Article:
Where: The Old Man of Coniston hike from
Coniston in the Lake District of England
When: July 2014
Weather: Really Hot
The Old Man of Coniston, or Coniston Old
Man, is the highest mountain for hiking in
the south side of the Lake District in
Cumbria in England.
The hike to the mountain can start right
from the centre of the village. The image
below is from the north end of the Main
Street, where many hikers park, free of
charge, next to the dyke there. The centre of
Coniston is about 150ft above sea level.
There is also a large car park up on the
hillside, up Station Road, at about 650ft
above sea level. Road Map
Large Image .
The image below is from the north end of
Coniston Main Street. The parking on the left
here is only for an hour or two. The parking
across the road is free all day, but there is
only room for about 8 cars.
The hiking trail starts from about 200
yards down this street, just past the white
building down there.
The image below is of the Lakes Cottages
in the centre of Coniston, with the road here
leading up to the Sun Inn.
The image below is of the Sun Inn about
two hundred yards up from Coniston Main
Street. There is a sign on the building there
showing the walking trail round to the right
past the Inn. That trail leads up through
woodland to a bridge. The trail up to the
mountain starts at the bridge.
If you drive up to the top car park,
follow the road to the left here, then
straight up a steep hill via the single lane
Station Road. It is so steep, it may be first
gear for a while.
The image below is of the car park up on
the side of the mountain at about 650ft above
sea level. This is a large car park, so there
should always be spaces.
The main tourist trail to the Old Man of
Coniston is straight along the bottom of the
mountain there for about one mile. This part
of the trail gains little height until it
joins the main tourist trail running up from
The image below is of where the top car
park trail meets the hiking trail leading up
from Coniston centre. Follow the main trail
here as it winds its way steadily up the
mountain, avoiding any smaller trails leading
off to the left.
The image below is of one of two quarries
you pass on the main trail up. You can just
see the summit cairn from here, where the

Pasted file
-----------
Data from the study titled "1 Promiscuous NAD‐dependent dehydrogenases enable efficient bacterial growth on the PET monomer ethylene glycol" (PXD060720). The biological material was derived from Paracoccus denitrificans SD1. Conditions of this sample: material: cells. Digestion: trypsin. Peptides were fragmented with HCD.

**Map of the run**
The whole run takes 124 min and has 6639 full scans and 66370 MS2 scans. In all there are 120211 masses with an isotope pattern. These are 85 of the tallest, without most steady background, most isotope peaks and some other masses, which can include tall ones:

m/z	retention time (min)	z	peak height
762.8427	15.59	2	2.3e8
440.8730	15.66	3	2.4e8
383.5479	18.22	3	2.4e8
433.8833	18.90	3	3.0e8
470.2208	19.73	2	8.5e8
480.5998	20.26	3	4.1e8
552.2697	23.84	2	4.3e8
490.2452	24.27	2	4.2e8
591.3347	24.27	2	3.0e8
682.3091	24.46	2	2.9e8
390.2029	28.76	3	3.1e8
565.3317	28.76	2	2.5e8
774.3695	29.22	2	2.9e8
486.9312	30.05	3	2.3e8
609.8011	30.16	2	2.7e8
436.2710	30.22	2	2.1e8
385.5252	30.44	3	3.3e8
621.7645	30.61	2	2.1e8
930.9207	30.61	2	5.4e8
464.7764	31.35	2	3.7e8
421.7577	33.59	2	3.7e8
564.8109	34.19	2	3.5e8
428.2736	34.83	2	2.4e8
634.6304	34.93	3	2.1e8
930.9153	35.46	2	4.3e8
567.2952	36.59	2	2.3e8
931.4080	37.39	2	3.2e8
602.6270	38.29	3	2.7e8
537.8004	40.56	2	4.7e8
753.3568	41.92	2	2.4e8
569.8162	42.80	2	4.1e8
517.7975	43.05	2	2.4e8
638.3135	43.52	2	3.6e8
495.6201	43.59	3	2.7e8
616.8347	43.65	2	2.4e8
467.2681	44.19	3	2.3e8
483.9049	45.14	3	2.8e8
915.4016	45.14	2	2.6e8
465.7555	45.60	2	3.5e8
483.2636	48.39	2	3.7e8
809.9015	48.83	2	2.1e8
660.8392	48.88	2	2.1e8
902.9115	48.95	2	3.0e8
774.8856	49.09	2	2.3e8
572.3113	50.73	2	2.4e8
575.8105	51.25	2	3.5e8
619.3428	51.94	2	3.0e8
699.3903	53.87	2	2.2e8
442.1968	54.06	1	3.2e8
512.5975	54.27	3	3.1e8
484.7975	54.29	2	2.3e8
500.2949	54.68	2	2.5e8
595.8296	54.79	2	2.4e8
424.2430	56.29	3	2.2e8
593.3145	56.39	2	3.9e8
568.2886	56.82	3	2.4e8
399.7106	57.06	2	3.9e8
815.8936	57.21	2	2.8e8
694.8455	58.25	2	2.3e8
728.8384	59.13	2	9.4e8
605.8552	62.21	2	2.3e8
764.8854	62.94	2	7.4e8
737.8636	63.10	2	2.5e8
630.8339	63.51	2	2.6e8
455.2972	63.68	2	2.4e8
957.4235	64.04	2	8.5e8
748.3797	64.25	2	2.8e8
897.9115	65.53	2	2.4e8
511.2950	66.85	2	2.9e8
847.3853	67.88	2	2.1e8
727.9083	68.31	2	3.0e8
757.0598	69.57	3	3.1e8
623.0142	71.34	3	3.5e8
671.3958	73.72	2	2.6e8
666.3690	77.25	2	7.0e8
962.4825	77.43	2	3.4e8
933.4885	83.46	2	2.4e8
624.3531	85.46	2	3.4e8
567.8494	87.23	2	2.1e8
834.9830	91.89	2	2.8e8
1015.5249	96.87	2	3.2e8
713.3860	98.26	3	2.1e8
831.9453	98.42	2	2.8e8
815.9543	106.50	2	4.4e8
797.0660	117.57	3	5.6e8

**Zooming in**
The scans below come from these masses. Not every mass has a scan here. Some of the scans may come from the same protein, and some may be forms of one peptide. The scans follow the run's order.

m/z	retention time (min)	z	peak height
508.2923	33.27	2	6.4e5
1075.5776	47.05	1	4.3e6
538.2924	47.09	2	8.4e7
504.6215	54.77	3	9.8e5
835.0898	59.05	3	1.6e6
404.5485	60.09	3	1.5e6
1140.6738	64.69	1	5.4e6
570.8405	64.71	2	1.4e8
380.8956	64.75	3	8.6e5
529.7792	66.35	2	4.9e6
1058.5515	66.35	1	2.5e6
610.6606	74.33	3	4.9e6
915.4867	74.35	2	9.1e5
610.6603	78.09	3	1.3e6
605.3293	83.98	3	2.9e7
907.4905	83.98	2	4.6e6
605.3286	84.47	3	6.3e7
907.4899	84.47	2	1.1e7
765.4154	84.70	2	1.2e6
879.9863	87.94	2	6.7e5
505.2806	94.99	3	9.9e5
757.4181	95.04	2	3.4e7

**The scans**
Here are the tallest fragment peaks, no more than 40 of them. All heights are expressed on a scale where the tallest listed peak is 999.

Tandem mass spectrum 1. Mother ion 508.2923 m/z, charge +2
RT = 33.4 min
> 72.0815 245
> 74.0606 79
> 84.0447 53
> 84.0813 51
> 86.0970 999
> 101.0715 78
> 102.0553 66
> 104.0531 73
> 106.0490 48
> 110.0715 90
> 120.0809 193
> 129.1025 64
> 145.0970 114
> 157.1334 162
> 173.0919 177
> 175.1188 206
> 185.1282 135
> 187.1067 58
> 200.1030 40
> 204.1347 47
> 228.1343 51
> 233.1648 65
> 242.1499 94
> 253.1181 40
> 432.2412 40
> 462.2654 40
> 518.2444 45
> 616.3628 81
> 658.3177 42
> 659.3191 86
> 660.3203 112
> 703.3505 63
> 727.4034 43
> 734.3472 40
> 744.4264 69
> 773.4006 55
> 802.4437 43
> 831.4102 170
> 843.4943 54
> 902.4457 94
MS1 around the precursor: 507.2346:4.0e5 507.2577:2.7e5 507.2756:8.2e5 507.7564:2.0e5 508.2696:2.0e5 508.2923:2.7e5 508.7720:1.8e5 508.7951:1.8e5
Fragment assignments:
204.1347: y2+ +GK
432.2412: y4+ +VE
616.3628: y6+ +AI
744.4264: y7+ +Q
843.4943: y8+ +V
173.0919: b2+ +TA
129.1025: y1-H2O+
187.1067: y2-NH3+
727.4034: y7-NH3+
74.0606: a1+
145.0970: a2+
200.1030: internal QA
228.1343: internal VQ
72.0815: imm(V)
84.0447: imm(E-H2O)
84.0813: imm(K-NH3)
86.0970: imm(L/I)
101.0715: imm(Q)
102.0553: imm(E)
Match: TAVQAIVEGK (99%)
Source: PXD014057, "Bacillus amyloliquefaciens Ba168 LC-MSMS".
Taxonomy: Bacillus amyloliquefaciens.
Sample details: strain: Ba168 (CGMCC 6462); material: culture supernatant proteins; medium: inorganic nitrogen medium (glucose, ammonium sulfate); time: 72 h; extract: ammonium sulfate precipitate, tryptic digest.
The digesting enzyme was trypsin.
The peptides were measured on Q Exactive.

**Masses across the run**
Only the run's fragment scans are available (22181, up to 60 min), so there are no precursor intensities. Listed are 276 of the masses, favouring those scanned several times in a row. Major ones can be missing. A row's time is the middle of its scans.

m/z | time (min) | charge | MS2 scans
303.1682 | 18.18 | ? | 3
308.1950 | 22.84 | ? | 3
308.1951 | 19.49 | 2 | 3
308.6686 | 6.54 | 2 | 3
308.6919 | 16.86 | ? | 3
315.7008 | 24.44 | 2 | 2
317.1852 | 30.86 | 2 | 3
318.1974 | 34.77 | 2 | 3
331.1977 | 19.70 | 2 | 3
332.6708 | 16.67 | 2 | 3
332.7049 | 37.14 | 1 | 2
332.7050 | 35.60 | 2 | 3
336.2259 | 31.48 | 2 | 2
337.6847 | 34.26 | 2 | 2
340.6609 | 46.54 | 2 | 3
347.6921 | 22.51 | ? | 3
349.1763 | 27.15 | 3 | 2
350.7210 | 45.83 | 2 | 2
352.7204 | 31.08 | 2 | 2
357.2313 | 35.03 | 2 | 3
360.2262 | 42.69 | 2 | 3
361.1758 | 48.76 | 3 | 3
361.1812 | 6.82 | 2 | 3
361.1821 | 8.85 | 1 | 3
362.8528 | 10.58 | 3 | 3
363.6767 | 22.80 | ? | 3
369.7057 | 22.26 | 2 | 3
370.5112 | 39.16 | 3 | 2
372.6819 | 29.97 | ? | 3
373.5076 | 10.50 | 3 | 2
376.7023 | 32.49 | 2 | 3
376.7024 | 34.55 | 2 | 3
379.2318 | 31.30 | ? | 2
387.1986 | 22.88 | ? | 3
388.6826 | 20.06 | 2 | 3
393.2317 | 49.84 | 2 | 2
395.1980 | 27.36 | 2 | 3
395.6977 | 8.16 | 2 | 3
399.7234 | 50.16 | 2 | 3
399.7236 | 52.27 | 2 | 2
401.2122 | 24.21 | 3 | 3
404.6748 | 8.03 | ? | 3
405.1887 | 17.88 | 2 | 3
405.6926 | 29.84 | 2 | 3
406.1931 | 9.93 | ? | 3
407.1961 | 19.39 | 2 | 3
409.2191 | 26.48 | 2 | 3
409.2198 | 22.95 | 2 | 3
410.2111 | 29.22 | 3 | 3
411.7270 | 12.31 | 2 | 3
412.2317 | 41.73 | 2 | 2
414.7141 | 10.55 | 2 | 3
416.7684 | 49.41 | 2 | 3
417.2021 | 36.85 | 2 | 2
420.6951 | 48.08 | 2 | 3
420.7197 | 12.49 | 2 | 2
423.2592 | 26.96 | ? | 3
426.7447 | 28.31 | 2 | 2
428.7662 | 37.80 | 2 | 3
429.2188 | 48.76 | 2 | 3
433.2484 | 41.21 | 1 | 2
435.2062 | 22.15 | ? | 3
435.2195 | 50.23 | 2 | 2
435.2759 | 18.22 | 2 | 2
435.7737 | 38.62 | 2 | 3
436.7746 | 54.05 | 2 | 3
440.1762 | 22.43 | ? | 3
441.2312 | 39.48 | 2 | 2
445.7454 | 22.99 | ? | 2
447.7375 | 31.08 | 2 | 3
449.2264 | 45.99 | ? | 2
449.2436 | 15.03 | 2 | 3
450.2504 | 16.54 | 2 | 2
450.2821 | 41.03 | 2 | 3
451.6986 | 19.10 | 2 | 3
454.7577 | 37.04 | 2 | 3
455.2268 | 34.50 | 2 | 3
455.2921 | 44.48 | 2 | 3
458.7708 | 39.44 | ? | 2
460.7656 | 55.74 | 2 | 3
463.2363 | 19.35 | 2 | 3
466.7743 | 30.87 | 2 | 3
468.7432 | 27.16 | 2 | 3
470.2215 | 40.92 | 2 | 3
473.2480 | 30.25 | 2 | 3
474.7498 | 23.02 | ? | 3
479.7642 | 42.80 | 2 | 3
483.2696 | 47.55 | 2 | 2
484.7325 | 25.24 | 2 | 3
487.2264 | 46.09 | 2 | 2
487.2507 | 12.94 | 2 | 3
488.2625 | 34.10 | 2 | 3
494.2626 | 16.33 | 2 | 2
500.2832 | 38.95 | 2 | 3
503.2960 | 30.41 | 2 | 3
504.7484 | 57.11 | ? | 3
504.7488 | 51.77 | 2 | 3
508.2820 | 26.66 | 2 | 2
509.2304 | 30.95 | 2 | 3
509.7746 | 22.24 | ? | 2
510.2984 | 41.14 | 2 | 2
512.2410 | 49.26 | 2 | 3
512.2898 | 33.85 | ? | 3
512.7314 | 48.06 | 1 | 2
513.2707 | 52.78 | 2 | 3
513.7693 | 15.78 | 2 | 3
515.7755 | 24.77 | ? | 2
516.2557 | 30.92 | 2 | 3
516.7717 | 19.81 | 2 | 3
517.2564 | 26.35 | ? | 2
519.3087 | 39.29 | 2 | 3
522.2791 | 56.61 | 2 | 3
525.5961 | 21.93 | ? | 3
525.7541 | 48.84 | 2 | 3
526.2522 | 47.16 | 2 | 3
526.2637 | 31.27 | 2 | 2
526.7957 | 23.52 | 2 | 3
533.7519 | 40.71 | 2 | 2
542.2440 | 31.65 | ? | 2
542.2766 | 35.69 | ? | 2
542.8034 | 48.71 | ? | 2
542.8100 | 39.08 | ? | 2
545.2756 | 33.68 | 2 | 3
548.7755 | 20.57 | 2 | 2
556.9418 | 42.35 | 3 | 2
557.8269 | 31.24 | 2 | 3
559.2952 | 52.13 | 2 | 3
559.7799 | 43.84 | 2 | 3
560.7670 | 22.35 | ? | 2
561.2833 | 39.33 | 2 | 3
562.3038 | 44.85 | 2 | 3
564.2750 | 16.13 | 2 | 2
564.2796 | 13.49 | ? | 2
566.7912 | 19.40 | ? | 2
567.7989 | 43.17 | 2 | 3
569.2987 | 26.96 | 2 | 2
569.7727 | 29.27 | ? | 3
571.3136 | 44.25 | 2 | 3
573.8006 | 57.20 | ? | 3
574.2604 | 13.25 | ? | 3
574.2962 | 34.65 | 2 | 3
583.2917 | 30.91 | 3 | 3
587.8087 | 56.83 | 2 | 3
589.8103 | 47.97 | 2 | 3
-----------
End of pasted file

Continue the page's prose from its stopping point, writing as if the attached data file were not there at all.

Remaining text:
white line is.
The next step of the trail is up to the
Low Water tarn at about 1,800ft.
The image below is across Low Water with
the summit cairn up there below the white
line. This is the steepest section with the
trail winding up to the left, then up the
east side, about 830ft to go.
The image below is looking down from close
to the top at Low Water. This image gives a
good view of how steep the top section
The image below is of the summit cairn on
top of the Old Man of Coniston.
The image below is of the Trig Point on
top of the 2,634ft Old Man of Coniston,
looking north to the 2,611ft Brim Fell. I
decided to take the easy trek across to Brim
Fell, then down a grassy path to Low Water,
as shown by the white lines below.
This is an easy route back down in clear
weather, but best follow the main path back
down if visibility is poor. You will also see
a number of other trails back down, over
other mountains if visibility is good.
The image below is of the cairn on the
2,611ft Brim Fell looking north. There are
more mountains straight out that can be hiked
for the really fit hikers, with good trails
I started back down just past the cairn to
the right, then followed the grassy trail
from there back down.
There is also a trail over to the left,
west, to the 2,552 Dow Crag range that takes
you back to the top car park from the west.
Dow Crag Large
The image below is heading down the east
side of Brim Fell looking at Levers Water.
The trail back down to Low Water leads round
to the right just below this point.
You will see some other routes down from
here if the weather is clear.
The image below is of the grassy path back
down to Low Water. This was a fast and scenic
route back down. Maybe best to avoid this
route in cloud though as there are a few
rocky drops in places.
That is the main trail at the far side of
Low Water running back down to Coniston and
the top car park.
The image below from passing the two slate
mines on the main trail back down. You can
see the trail leading down into coniston
there, and the trail leading to the right to
the top car park.
The image below is from the main trail
leading back to the top car park. It was in
the 80s by this time, so was glad I had set
out early in the morning and got to the top
before it got too warm.
The Old Man of Coniston Map below shows
the main routes onto the mountains.
This was a real nice hike with great
views, and a number of interesting routes
that can be taken with a few visits.
The route back down over Dow Crag looked
really interesting. Back down over Yew Pike
looked tough and eventful.
Make sure and take an Ordnance Survey Map
and Compass on these hikes, and know how to
use them, as in cloud, these mountains can be
deadly. In Winter, make sure you have
Crampons and an Ice Axe, and know how to use